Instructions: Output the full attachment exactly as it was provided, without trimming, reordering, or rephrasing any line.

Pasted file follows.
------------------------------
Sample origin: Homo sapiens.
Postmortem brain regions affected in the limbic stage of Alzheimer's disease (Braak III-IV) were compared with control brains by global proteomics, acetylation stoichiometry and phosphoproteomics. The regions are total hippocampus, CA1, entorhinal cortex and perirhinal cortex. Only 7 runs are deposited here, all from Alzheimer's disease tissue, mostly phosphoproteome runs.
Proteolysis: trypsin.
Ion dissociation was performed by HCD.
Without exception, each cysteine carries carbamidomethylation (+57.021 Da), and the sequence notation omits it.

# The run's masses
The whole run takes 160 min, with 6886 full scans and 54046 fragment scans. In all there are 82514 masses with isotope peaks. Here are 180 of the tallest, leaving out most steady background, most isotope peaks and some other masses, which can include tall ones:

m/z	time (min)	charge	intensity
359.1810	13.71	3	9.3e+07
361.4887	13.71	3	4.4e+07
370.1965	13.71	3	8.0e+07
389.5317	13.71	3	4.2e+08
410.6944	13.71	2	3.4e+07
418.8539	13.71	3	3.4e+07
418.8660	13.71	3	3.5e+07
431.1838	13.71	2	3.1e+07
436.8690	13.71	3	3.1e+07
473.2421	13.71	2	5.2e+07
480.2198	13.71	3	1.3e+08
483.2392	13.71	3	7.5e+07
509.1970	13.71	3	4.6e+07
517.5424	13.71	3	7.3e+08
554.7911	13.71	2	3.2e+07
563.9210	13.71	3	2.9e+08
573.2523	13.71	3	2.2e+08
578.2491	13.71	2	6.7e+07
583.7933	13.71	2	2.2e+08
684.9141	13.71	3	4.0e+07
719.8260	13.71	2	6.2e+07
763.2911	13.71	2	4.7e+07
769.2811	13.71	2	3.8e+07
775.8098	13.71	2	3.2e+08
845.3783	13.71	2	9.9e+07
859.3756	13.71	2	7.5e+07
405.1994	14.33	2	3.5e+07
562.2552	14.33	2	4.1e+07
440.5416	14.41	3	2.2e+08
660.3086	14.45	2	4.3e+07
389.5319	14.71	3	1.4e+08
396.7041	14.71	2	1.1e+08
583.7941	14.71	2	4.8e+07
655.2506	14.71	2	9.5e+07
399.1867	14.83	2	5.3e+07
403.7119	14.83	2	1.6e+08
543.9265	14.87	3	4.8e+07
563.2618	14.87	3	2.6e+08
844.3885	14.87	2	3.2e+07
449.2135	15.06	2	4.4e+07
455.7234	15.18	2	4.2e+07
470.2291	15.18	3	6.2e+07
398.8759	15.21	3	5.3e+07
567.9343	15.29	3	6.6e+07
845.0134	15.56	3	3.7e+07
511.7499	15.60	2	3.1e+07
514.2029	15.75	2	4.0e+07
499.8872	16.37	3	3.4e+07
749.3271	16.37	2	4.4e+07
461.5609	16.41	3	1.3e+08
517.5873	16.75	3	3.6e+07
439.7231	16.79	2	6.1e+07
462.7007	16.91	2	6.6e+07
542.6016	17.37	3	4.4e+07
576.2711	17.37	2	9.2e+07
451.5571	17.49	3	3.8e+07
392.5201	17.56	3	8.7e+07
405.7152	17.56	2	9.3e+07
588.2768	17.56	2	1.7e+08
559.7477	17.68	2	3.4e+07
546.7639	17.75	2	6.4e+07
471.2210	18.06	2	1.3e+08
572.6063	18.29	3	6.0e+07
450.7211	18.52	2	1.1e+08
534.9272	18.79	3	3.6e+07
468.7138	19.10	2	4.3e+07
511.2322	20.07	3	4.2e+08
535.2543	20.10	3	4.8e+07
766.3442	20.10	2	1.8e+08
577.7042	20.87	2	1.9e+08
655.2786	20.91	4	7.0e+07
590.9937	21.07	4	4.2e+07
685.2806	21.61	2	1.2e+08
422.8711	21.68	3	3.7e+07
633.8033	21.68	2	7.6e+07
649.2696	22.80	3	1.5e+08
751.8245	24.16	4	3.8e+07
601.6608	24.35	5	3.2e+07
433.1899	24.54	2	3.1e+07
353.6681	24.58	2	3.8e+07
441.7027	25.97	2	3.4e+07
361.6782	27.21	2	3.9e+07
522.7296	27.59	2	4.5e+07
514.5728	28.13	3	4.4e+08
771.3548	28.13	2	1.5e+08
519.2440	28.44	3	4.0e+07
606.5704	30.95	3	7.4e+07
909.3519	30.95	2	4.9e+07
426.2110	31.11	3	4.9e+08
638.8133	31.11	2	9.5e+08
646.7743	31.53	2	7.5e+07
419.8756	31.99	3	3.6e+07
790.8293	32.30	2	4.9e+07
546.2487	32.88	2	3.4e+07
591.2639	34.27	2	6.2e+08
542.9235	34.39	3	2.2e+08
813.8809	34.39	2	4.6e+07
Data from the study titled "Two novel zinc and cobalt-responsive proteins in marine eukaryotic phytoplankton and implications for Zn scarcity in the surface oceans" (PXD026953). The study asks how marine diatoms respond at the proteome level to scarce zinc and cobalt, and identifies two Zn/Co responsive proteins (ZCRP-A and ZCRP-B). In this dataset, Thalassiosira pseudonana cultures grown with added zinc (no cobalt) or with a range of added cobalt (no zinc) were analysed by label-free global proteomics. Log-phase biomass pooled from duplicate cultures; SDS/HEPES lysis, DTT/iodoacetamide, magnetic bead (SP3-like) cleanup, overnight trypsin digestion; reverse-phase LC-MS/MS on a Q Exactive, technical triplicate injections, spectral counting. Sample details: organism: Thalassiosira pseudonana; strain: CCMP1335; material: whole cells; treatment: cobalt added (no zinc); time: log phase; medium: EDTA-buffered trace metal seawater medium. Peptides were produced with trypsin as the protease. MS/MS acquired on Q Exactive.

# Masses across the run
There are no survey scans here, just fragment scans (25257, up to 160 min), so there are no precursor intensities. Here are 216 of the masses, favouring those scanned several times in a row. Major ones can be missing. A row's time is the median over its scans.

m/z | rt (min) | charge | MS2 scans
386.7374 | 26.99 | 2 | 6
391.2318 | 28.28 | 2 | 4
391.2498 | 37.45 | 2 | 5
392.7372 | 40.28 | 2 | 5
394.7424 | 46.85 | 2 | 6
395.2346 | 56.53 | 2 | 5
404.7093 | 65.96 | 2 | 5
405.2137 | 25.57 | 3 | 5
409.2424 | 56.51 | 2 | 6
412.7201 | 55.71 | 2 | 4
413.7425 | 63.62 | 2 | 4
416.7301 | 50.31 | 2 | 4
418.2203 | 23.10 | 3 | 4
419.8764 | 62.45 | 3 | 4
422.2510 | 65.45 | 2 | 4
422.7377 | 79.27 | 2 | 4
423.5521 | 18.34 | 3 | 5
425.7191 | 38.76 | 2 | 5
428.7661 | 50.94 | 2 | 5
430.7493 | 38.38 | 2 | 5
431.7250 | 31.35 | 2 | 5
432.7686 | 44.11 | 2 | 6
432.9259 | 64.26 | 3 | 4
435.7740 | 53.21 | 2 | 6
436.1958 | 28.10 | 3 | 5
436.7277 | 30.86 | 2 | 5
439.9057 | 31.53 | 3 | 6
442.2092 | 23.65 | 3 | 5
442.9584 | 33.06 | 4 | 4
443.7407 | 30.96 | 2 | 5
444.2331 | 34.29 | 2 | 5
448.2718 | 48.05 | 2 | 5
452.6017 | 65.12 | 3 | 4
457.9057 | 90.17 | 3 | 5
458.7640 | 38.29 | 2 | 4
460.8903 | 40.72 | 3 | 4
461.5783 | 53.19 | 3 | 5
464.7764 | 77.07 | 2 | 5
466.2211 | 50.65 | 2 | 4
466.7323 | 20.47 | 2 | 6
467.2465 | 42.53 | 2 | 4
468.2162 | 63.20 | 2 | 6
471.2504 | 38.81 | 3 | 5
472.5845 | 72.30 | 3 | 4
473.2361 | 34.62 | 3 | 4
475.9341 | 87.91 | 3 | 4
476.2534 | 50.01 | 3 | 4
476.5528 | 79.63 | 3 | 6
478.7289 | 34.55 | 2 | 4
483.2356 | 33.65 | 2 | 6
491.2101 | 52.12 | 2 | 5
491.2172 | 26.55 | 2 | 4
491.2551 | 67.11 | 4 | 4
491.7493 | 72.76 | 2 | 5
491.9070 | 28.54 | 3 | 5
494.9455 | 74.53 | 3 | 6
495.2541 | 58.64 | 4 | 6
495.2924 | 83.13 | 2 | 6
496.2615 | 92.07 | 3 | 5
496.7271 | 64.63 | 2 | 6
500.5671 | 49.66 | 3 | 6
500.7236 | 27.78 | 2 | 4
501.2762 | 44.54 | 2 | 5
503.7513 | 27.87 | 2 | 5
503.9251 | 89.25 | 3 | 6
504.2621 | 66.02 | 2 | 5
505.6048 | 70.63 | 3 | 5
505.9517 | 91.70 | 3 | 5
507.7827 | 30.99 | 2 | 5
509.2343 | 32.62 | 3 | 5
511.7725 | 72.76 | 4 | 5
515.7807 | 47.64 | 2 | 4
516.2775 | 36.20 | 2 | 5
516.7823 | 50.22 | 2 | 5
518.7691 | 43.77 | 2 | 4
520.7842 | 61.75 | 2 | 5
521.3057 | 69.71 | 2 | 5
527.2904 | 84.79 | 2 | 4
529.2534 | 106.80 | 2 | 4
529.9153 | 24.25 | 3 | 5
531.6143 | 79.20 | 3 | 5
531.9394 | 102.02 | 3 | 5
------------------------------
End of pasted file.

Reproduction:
Sample origin: Homo sapiens.
Postmortem brain regions affected in the limbic stage of Alzheimer's disease (Braak III-IV) were compared with control brains by global proteomics, acetylation stoichiometry and phosphoproteomics. The regions are total hippocampus, CA1, entorhinal cortex and perirhinal cortex. Only 7 runs are deposited here, all from Alzheimer's disease tissue, mostly phosphoproteome runs.
Proteolysis: trypsin.
Ion dissociation was performed by HCD.
Without exception, each cysteine carries carbamidomethylation (+57.021 Da), and the sequence notation omits it.

# The run's masses
The whole run takes 160 min, with 6886 full scans and 54046 fragment scans. In all there are 82514 masses with isotope peaks. Here are 180 of the tallest, leaving out most steady background, most isotope peaks and some other masses, which can include tall ones:

m/z	time (min)	charge	intensity
359.1810	13.71	3	9.3e+07
361.4887	13.71	3	4.4e+07
370.1965	13.71	3	8.0e+07
389.5317	13.71	3	4.2e+08
410.6944	13.71	2	3.4e+07
418.8539	13.71	3	3.4e+07
418.8660	13.71	3	3.5e+07
431.1838	13.71	2	3.1e+07
436.8690	13.71	3	3.1e+07
473.2421	13.71	2	5.2e+07
480.2198	13.71	3	1.3e+08
483.2392	13.71	3	7.5e+07
509.1970	13.71	3	4.6e+07
517.5424	13.71	3	7.3e+08
554.7911	13.71	2	3.2e+07
563.9210	13.71	3	2.9e+08
573.2523	13.71	3	2.2e+08
578.2491	13.71	2	6.7e+07
583.7933	13.71	2	2.2e+08
684.9141	13.71	3	4.0e+07
719.8260	13.71	2	6.2e+07
763.2911	13.71	2	4.7e+07
769.2811	13.71	2	3.8e+07
775.8098	13.71	2	3.2e+08
845.3783	13.71	2	9.9e+07
859.3756	13.71	2	7.5e+07
405.1994	14.33	2	3.5e+07
562.2552	14.33	2	4.1e+07
440.5416	14.41	3	2.2e+08
660.3086	14.45	2	4.3e+07
389.5319	14.71	3	1.4e+08
396.7041	14.71	2	1.1e+08
583.7941	14.71	2	4.8e+07
655.2506	14.71	2	9.5e+07
399.1867	14.83	2	5.3e+07
403.7119	14.83	2	1.6e+08
543.9265	14.87	3	4.8e+07
563.2618	14.87	3	2.6e+08
844.3885	14.87	2	3.2e+07
449.2135	15.06	2	4.4e+07
455.7234	15.18	2	4.2e+07
470.2291	15.18	3	6.2e+07
398.8759	15.21	3	5.3e+07
567.9343	15.29	3	6.6e+07
845.0134	15.56	3	3.7e+07
511.7499	15.60	2	3.1e+07
514.2029	15.75	2	4.0e+07
499.8872	16.37	3	3.4e+07
749.3271	16.37	2	4.4e+07
461.5609	16.41	3	1.3e+08
517.5873	16.75	3	3.6e+07
439.7231	16.79	2	6.1e+07
462.7007	16.91	2	6.6e+07
542.6016	17.37	3	4.4e+07
576.2711	17.37	2	9.2e+07
451.5571	17.49	3	3.8e+07
392.5201	17.56	3	8.7e+07
405.7152	17.56	2	9.3e+07
588.2768	17.56	2	1.7e+08
559.7477	17.68	2	3.4e+07
546.7639	17.75	2	6.4e+07
471.2210	18.06	2	1.3e+08
572.6063	18.29	3	6.0e+07
450.7211	18.52	2	1.1e+08
534.9272	18.79	3	3.6e+07
468.7138	19.10	2	4.3e+07
511.2322	20.07	3	4.2e+08
535.2543	20.10	3	4.8e+07
766.3442	20.10	2	1.8e+08
577.7042	20.87	2	1.9e+08
655.2786	20.91	4	7.0e+07
590.9937	21.07	4	4.2e+07
685.2806	21.61	2	1.2e+08
422.8711	21.68	3	3.7e+07
633.8033	21.68	2	7.6e+07
649.2696	22.80	3	1.5e+08
751.8245	24.16	4	3.8e+07
601.6608	24.35	5	3.2e+07
433.1899	24.54	2	3.1e+07
353.6681	24.58	2	3.8e+07
441.7027	25.97	2	3.4e+07
361.6782	27.21	2	3.9e+07
522.7296	27.59	2	4.5e+07
514.5728	28.13	3	4.4e+08
771.3548	28.13	2	1.5e+08
519.2440	28.44	3	4.0e+07
606.5704	30.95	3	7.4e+07
909.3519	30.95	2	4.9e+07
426.2110	31.11	3	4.9e+08
638.8133	31.11	2	9.5e+08
646.7743	31.53	2	7.5e+07
419.8756	31.99	3	3.6e+07
790.8293	32.30	2	4.9e+07
546.2487	32.88	2	3.4e+07
591.2639	34.27	2	6.2e+08
542.9235	34.39	3	2.2e+08
813.8809	34.39	2	4.6e+07
Data from the study titled "Two novel zinc and cobalt-responsive proteins in marine eukaryotic phytoplankton and implications for Zn scarcity in the surface oceans" (PXD026953). The study asks how marine diatoms respond at the proteome level to scarce zinc and cobalt, and identifies two Zn/Co responsive proteins (ZCRP-A and ZCRP-B). In this dataset, Thalassiosira pseudonana cultures grown with added zinc (no cobalt) or with a range of added cobalt (no zinc) were analysed by label-free global proteomics. Log-phase biomass pooled from duplicate cultures; SDS/HEPES lysis, DTT/iodoacetamide, magnetic bead (SP3-like) cleanup, overnight trypsin digestion; reverse-phase LC-MS/MS on a Q Exactive, technical triplicate injections, spectral counting. Sample details: organism: Thalassiosira pseudonana; strain: CCMP1335; material: whole cells; treatment: cobalt added (no zinc); time: log phase; medium: EDTA-buffered trace metal seawater medium. Peptides were produced with trypsin as the protease. MS/MS acquired on Q Exactive.

# Masses across the run
There are no survey scans here, just fragment scans (25257, up to 160 min), so there are no precursor intensities. Here are 216 of the masses, favouring those scanned several times in a row. Major ones can be missing. A row's time is the median over its scans.

m/z | rt (min) | charge | MS2 scans
386.7374 | 26.99 | 2 | 6
391.2318 | 28.28 | 2 | 4
391.2498 | 37.45 | 2 | 5
392.7372 | 40.28 | 2 | 5
394.7424 | 46.85 | 2 | 6
395.2346 | 56.53 | 2 | 5
404.7093 | 65.96 | 2 | 5
405.2137 | 25.57 | 3 | 5
409.2424 | 56.51 | 2 | 6
412.7201 | 55.71 | 2 | 4
413.7425 | 63.62 | 2 | 4
416.7301 | 50.31 | 2 | 4
418.2203 | 23.10 | 3 | 4
419.8764 | 62.45 | 3 | 4
422.2510 | 65.45 | 2 | 4
422.7377 | 79.27 | 2 | 4
423.5521 | 18.34 | 3 | 5
425.7191 | 38.76 | 2 | 5
428.7661 | 50.94 | 2 | 5
430.7493 | 38.38 | 2 | 5
431.7250 | 31.35 | 2 | 5
432.7686 | 44.11 | 2 | 6
432.9259 | 64.26 | 3 | 4
435.7740 | 53.21 | 2 | 6
436.1958 | 28.10 | 3 | 5
436.7277 | 30.86 | 2 | 5
439.9057 | 31.53 | 3 | 6
442.2092 | 23.65 | 3 | 5
442.9584 | 33.06 | 4 | 4
443.7407 | 30.96 | 2 | 5
444.2331 | 34.29 | 2 | 5
448.2718 | 48.05 | 2 | 5
452.6017 | 65.12 | 3 | 4
457.9057 | 90.17 | 3 | 5
458.7640 | 38.29 | 2 | 4
460.8903 | 40.72 | 3 | 4
461.5783 | 53.19 | 3 | 5
464.7764 | 77.07 | 2 | 5
466.2211 | 50.65 | 2 | 4
466.7323 | 20.47 | 2 | 6
467.2465 | 42.53 | 2 | 4
468.2162 | 63.20 | 2 | 6
471.2504 | 38.81 | 3 | 5
472.5845 | 72.30 | 3 | 4
473.2361 | 34.62 | 3 | 4
475.9341 | 87.91 | 3 | 4
476.2534 | 50.01 | 3 | 4
476.5528 | 79.63 | 3 | 6
478.7289 | 34.55 | 2 | 4
483.2356 | 33.65 | 2 | 6
491.2101 | 52.12 | 2 | 5
491.2172 | 26.55 | 2 | 4
491.2551 | 67.11 | 4 | 4
491.7493 | 72.76 | 2 | 5
491.9070 | 28.54 | 3 | 5
494.9455 | 74.53 | 3 | 6
495.2541 | 58.64 | 4 | 6
495.2924 | 83.13 | 2 | 6
496.2615 | 92.07 | 3 | 5
496.7271 | 64.63 | 2 | 6
500.5671 | 49.66 | 3 | 6
500.7236 | 27.78 | 2 | 4
501.2762 | 44.54 | 2 | 5
503.7513 | 27.87 | 2 | 5
503.9251 | 89.25 | 3 | 6
504.2621 | 66.02 | 2 | 5
505.6048 | 70.63 | 3 | 5
505.9517 | 91.70 | 3 | 5
507.7827 | 30.99 | 2 | 5
509.2343 | 32.62 | 3 | 5
511.7725 | 72.76 | 4 | 5
515.7807 | 47.64 | 2 | 4
516.2775 | 36.20 | 2 | 5
516.7823 | 50.22 | 2 | 5
518.7691 | 43.77 | 2 | 4
520.7842 | 61.75 | 2 | 5
521.3057 | 69.71 | 2 | 5
527.2904 | 84.79 | 2 | 4
529.2534 | 106.80 | 2 | 4
529.9153 | 24.25 | 3 | 5
531.6143 | 79.20 | 3 | 5
531.9394 | 102.02 | 3 | 5